A Career Cyclist’s Secrets for Effective (and Enjoyable) Winter Training

5 tips from Shaun Radley of the Cycling House to keep you training all winter

Flickr/Alaskan Dude

Winter is upon us and for most of the country that means road and trail access is limited. For a lot of cyclists this may mean that training suffers in favor of eggnog and pumpkin pie. But, a dip in training during winter months makes getting ready for that spring race more challenging. So what’s the best way to fight the winter weather? We asked our experts for their secrets to help cyclists stay fit in the winter.

When it comes to winter cyclists may have it the worst. Roads are slushy, icy, cindery and can be just plain dangerous. Trails are even worse. Shaun has trained through enough Missoula winters to pick up a few tricks to emerge from winter months strong and fit.

1. Have a plan. Whether it’s a spin class, trainer in the basement, or a bundled up ride outside, it’s important to have a solid plan to spin the pedals. It’s easy to get caught up in other activities in the winter and not spend enough time in the saddle. Shaun recommends three bike sessions a week. Workouts help pass the time, but a focus on pedal stroke and cadence type workout may be more beneficial than fitness building workout for winter training.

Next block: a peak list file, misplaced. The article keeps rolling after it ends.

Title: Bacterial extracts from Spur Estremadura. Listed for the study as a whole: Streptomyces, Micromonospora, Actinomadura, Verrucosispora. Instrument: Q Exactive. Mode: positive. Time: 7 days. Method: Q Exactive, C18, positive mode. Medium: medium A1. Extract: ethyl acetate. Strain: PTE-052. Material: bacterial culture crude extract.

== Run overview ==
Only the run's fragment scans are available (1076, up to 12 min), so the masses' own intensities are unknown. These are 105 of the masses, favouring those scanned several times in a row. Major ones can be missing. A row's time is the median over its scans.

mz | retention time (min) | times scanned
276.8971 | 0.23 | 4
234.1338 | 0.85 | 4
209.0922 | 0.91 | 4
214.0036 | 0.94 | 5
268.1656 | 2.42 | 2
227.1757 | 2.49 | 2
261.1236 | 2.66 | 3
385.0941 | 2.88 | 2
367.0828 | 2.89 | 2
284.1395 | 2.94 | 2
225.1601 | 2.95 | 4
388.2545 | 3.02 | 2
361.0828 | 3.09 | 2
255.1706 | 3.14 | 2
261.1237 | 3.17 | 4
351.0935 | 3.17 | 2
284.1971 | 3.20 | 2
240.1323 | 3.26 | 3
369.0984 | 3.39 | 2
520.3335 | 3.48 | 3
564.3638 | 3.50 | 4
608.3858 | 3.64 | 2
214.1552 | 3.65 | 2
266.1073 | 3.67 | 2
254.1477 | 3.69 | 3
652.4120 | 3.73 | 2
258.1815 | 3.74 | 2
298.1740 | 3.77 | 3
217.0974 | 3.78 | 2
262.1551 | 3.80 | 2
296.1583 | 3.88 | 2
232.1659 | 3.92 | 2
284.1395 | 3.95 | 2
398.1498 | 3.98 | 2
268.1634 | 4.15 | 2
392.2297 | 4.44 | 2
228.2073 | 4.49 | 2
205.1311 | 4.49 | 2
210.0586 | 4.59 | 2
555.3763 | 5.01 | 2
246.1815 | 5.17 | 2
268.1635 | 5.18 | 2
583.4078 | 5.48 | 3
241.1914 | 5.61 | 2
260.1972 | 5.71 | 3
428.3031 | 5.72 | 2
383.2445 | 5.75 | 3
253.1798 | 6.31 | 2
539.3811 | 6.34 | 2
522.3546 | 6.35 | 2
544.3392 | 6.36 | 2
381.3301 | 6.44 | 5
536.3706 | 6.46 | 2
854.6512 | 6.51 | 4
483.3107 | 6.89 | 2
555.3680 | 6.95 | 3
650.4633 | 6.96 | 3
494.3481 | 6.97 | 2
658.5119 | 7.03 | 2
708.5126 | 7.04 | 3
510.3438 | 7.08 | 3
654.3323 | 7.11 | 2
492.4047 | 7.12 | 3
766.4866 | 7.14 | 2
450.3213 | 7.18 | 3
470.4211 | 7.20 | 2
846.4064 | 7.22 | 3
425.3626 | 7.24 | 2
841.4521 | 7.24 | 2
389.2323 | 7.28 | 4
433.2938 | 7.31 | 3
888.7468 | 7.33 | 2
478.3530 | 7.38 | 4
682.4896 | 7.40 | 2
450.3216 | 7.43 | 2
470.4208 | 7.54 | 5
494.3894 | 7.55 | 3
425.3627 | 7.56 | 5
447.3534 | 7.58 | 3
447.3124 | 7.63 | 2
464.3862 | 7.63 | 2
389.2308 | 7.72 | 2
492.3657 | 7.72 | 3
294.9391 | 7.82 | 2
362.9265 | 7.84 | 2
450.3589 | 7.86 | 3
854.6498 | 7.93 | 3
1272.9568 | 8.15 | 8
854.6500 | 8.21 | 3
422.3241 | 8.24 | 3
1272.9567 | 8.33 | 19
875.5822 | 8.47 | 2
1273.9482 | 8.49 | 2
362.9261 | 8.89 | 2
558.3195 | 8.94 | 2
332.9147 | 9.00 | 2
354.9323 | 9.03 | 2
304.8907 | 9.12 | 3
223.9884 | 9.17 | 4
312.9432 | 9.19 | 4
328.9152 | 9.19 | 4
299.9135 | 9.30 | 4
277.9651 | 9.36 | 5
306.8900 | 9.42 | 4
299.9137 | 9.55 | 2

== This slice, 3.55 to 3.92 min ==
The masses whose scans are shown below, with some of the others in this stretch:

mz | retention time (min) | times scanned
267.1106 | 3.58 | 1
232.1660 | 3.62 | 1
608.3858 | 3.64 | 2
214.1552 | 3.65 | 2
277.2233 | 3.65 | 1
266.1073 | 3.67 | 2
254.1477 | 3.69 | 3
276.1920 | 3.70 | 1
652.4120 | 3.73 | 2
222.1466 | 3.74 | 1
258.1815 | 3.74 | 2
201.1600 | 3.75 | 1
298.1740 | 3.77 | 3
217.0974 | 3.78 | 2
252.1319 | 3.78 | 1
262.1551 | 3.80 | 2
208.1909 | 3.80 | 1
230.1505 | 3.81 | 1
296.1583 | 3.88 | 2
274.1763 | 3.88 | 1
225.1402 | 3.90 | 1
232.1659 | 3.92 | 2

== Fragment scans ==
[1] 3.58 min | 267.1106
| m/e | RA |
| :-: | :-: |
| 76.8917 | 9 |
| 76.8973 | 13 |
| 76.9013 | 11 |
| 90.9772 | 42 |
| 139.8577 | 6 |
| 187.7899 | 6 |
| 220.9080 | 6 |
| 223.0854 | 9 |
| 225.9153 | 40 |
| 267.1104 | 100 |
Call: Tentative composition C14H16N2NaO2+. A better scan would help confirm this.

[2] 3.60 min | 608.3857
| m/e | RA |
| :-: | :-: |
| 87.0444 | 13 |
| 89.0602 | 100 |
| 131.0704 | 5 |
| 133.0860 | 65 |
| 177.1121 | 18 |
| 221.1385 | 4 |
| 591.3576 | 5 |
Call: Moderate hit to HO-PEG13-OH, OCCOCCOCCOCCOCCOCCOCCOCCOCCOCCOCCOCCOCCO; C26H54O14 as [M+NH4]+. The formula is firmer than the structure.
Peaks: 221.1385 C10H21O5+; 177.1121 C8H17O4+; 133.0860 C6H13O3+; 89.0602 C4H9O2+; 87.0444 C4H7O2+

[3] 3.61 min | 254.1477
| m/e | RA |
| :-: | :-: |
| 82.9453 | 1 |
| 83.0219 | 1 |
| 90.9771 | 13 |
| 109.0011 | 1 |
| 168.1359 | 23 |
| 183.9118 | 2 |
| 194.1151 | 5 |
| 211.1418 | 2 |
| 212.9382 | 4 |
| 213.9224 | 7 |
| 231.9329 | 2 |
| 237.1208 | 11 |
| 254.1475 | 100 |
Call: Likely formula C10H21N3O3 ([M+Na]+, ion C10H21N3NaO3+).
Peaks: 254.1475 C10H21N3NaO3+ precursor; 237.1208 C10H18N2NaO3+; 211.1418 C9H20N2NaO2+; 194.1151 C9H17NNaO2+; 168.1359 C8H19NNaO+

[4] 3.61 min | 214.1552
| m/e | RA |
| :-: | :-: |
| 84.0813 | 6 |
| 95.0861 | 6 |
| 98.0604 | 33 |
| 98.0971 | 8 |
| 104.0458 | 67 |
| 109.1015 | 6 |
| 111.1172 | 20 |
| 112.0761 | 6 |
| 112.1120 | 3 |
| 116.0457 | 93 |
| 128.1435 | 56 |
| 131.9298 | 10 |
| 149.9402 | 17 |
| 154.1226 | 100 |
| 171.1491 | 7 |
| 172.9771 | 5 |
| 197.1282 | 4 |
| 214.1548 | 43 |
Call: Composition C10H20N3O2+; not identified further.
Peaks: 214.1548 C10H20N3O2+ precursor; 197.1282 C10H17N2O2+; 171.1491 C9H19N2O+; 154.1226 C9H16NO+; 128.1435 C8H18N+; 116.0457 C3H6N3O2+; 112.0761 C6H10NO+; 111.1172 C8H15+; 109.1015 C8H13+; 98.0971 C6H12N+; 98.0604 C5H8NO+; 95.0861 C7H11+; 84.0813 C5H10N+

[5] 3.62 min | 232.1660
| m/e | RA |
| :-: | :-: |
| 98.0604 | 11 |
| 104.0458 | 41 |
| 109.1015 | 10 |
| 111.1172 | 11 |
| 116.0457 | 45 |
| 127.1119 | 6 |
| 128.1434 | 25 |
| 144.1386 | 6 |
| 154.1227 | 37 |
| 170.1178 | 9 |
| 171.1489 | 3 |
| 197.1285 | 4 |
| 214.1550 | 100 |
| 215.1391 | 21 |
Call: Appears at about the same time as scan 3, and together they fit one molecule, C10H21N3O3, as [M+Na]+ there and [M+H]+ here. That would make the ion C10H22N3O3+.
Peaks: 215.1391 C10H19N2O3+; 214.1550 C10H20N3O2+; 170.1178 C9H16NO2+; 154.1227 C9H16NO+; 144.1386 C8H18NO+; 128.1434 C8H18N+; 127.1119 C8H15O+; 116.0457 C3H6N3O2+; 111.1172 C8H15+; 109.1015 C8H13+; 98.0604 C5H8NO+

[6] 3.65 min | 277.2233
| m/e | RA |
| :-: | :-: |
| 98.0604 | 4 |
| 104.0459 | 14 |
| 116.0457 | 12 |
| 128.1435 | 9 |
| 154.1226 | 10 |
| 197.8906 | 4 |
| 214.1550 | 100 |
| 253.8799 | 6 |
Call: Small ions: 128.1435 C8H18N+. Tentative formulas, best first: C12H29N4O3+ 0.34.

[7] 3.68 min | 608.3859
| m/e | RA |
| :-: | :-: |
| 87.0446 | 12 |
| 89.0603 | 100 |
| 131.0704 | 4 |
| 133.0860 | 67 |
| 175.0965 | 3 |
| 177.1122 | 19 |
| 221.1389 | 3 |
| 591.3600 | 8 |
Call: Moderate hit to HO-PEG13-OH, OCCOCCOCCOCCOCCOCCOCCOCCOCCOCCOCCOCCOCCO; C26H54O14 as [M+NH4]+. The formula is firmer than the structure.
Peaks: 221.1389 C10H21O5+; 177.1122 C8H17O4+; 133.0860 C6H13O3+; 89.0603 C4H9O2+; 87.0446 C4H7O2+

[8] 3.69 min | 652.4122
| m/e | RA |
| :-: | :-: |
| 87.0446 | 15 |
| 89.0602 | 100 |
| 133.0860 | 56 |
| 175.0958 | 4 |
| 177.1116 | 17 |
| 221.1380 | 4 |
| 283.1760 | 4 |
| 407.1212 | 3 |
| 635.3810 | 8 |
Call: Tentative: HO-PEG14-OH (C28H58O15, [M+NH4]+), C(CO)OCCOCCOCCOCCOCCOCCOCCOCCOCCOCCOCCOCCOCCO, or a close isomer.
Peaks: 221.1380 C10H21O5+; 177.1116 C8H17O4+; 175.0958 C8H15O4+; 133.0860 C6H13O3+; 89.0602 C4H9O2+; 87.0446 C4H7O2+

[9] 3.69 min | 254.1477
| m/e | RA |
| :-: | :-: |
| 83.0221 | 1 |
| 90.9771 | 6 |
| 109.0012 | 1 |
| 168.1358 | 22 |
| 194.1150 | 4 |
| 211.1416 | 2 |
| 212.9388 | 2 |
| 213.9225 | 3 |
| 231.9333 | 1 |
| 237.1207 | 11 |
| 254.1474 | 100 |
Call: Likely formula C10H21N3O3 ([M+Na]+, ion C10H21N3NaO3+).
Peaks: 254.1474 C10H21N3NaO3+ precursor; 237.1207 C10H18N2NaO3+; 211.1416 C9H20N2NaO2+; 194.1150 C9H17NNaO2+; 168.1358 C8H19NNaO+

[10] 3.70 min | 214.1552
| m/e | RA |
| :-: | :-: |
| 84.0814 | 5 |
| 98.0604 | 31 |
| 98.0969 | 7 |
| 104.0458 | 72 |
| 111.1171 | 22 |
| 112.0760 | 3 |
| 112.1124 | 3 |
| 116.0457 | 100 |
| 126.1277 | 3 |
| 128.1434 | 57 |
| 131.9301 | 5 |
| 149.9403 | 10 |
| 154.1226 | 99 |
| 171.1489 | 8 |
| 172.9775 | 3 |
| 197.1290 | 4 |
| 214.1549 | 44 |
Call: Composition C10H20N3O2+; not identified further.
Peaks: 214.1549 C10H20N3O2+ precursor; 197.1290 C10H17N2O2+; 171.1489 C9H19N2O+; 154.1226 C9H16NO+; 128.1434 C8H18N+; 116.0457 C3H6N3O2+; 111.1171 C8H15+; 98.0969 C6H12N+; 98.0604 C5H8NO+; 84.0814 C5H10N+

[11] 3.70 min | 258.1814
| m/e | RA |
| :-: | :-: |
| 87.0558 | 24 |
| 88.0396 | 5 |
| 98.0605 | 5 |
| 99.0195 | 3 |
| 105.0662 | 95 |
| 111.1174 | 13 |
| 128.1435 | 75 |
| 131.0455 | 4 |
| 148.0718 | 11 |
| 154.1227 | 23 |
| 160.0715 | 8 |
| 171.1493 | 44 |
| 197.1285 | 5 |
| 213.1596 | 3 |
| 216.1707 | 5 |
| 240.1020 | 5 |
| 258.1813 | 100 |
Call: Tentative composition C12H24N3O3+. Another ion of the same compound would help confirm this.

2. Skate ski. Really any type of Nordic skiing is great for building fitness, but a solid skate ski session is very beneficial for cyclists. It’s comparable to a spin class, especially if you aren’t a top skier who can glide yards at a time, where a 1.5 hour workout leaves you exhausted. Shaun recommends two skate ski workouts a week in addition to either a skin/ski backcountry adventure, or longer backcountry classic ski session.

3. Running. If trails or sidewalks aren’t too icy, or you have access to a treadmill, running is a great option for cyclists. Running strengthens muscles that cyclists don’t use as frequently. Although it does not help with cycling pop and high end cadence, it is a great way to build cardio fitness and strengthen joints. It is recommended to tone down running volume as you get close to a big cycling event, and don’t string together 6+ mile days without a recovery day or two.

4. Spend some time with your gear. Getting your kits, shoes, and bikes all properly fitted and fine-tuned isn’t always a priority in the summer. Winter is a great time to tinker with bike parts and other gear. This provides time to reflect on your last season and an opportunity get excited for the upcoming one.

5. Focus on your weaknesses. Winter is a great time to build strength in neglected areas in a non-specific manner. If you’ve struggled during sustained climbs, try skate skiing or running for 25-35 minutes at a hard effort. If you struggle responding to quick accelerations, try finding a plyometric/circuit routine you like, in order to build faster twitch muscles.


This post originally appeared on the Cycling House blog; for more visit their website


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